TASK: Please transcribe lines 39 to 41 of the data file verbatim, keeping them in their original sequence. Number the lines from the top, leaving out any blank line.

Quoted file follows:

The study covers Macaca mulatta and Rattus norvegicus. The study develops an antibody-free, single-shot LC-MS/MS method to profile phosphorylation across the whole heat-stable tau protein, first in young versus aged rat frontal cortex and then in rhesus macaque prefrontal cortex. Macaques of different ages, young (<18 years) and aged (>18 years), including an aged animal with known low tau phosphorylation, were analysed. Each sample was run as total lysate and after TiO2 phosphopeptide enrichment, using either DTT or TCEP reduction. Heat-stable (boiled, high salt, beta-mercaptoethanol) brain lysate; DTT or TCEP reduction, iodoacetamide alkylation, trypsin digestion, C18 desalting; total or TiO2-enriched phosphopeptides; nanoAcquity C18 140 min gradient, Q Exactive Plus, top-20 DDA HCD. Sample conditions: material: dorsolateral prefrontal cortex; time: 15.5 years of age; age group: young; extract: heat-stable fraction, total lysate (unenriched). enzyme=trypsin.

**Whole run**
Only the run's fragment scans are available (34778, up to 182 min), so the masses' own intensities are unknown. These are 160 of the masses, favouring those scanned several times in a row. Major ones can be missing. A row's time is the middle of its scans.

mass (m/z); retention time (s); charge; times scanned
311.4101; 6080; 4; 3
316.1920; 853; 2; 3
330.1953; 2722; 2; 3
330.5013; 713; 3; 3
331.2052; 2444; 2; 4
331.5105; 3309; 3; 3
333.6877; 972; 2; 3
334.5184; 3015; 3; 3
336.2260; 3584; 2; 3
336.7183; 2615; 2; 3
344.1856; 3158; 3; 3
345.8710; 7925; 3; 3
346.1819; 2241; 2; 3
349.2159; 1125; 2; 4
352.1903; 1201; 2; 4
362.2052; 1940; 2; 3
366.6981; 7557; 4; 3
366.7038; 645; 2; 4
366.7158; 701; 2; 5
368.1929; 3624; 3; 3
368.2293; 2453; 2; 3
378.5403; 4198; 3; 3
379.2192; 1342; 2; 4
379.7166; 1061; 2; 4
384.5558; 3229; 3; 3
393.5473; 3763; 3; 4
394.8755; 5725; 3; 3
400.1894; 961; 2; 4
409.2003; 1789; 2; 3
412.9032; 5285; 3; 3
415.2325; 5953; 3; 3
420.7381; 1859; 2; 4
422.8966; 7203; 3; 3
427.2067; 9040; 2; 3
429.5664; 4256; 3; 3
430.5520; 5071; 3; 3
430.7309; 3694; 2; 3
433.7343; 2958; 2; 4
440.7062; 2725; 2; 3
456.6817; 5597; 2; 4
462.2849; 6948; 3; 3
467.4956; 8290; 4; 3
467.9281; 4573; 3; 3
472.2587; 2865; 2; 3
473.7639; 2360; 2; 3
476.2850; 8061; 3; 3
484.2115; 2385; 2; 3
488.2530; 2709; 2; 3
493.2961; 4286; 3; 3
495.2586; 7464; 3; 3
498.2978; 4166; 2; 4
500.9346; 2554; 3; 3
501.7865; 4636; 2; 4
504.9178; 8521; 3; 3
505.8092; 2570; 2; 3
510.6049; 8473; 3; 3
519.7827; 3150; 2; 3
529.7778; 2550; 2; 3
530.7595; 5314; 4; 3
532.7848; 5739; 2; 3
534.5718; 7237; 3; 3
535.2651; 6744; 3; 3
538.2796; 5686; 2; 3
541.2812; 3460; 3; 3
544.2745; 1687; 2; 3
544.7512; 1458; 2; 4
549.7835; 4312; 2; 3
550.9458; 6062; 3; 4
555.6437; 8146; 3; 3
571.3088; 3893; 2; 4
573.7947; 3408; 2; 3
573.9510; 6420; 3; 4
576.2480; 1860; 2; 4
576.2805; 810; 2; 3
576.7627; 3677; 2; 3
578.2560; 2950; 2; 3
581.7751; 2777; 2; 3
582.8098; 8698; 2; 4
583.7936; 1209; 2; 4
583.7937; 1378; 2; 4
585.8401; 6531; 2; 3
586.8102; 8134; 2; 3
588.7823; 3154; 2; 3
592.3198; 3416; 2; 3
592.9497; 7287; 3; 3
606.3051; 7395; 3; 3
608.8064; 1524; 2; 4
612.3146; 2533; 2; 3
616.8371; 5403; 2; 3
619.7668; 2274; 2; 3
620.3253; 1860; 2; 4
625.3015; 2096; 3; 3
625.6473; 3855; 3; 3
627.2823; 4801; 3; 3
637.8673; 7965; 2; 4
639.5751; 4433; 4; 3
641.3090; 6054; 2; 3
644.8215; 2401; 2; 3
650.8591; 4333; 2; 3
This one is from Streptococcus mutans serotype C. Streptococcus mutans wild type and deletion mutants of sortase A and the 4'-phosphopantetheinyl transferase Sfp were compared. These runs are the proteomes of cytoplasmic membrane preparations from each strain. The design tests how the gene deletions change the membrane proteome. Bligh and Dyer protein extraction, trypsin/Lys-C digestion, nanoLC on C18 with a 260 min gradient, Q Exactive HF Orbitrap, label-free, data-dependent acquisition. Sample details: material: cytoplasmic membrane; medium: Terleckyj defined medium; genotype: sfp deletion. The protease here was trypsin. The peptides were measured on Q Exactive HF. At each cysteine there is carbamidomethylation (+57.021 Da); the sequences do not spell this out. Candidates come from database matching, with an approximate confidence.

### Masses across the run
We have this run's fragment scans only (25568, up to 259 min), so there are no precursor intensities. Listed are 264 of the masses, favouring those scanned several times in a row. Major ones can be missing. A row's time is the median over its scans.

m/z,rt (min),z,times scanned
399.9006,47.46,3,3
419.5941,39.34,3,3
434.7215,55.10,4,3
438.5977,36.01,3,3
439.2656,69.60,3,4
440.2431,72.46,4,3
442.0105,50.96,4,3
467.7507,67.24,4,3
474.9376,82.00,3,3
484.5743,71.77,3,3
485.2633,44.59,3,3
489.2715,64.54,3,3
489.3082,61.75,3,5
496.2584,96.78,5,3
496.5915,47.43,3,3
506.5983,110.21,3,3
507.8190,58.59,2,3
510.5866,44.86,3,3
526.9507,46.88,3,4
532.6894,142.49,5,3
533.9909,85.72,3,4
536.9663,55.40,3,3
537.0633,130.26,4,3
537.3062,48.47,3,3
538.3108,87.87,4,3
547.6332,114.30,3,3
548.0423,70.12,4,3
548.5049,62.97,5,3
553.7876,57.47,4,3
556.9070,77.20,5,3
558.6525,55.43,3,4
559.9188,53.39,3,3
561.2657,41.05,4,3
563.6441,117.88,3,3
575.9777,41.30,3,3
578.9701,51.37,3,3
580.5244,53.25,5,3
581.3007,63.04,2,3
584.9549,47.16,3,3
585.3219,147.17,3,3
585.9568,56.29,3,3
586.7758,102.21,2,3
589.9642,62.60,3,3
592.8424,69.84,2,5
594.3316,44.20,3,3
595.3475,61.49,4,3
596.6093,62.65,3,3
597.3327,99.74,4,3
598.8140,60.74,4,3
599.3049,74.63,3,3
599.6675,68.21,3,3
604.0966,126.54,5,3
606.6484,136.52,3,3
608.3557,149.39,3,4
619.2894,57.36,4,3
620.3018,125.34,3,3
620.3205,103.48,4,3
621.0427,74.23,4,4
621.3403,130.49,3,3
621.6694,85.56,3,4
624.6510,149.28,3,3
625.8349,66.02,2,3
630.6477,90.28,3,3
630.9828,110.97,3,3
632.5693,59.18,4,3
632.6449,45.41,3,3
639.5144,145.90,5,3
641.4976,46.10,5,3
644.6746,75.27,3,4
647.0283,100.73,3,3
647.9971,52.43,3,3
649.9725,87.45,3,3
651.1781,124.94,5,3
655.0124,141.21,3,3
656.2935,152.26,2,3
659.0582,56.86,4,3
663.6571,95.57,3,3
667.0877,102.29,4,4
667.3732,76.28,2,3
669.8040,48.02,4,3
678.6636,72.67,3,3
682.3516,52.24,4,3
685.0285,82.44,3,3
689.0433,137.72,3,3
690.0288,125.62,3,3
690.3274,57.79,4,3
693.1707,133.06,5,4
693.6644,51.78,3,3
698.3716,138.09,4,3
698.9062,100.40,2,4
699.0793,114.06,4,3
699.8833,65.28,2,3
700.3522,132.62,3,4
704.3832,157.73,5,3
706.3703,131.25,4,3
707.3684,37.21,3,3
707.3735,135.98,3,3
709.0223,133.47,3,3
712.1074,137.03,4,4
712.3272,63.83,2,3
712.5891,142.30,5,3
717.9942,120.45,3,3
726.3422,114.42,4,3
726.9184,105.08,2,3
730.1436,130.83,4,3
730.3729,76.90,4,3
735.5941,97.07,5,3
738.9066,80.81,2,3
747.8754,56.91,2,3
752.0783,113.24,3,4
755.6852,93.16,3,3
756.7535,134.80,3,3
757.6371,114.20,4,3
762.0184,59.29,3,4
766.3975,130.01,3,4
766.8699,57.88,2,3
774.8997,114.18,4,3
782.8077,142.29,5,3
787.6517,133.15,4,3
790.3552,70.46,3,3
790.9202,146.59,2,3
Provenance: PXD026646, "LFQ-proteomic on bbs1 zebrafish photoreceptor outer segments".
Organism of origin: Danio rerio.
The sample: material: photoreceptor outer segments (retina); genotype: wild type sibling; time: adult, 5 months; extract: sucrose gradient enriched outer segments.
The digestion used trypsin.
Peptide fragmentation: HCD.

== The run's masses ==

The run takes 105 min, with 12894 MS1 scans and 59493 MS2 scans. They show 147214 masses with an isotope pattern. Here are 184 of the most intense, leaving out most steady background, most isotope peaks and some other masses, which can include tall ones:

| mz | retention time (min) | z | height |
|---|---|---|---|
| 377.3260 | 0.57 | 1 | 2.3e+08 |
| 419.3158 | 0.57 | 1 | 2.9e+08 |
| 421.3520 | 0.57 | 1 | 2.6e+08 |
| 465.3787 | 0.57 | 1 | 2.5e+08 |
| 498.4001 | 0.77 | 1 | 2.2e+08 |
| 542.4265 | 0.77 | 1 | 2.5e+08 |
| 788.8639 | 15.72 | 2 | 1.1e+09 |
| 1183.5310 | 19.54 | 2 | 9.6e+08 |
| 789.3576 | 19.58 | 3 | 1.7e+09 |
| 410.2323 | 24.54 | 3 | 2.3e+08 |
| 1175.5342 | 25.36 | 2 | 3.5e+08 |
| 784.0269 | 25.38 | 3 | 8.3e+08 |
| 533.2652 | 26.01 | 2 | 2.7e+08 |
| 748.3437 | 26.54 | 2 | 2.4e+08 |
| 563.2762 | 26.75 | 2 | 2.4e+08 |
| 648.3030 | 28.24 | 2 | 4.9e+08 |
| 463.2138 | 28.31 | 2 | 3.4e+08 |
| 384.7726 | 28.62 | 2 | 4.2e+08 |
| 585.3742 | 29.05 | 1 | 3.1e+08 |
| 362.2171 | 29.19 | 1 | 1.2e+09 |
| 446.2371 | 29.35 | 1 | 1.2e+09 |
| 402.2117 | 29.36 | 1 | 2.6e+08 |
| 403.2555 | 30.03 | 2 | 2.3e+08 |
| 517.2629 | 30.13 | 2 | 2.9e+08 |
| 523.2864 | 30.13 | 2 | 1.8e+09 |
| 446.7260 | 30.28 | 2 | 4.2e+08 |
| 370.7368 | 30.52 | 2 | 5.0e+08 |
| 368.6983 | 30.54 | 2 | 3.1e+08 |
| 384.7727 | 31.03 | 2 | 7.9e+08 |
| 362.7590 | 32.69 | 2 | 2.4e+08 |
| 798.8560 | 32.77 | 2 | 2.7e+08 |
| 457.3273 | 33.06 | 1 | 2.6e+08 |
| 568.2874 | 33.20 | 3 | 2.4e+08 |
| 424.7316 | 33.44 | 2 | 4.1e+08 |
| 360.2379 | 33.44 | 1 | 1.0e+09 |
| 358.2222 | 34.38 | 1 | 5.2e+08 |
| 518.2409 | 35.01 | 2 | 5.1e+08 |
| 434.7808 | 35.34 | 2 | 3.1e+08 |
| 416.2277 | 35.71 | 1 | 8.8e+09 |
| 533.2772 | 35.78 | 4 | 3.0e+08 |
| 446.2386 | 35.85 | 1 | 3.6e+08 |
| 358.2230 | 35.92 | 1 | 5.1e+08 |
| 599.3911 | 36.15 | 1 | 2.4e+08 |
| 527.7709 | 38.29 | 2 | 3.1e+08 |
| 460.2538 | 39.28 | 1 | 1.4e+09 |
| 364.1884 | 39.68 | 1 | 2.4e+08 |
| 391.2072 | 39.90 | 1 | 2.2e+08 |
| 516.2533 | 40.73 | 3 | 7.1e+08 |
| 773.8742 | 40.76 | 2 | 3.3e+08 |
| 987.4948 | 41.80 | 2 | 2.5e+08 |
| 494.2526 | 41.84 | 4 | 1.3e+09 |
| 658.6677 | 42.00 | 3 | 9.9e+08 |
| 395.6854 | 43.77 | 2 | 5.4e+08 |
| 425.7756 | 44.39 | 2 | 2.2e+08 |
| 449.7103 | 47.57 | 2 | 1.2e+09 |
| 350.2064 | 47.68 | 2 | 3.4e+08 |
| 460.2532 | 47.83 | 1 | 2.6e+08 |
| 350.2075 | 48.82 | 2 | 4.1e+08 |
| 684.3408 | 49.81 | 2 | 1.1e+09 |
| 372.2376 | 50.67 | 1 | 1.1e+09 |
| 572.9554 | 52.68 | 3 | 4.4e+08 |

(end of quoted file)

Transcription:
429.5664; 4256; 3; 3
430.5520; 5071; 3; 3
430.7309; 3694; 2; 3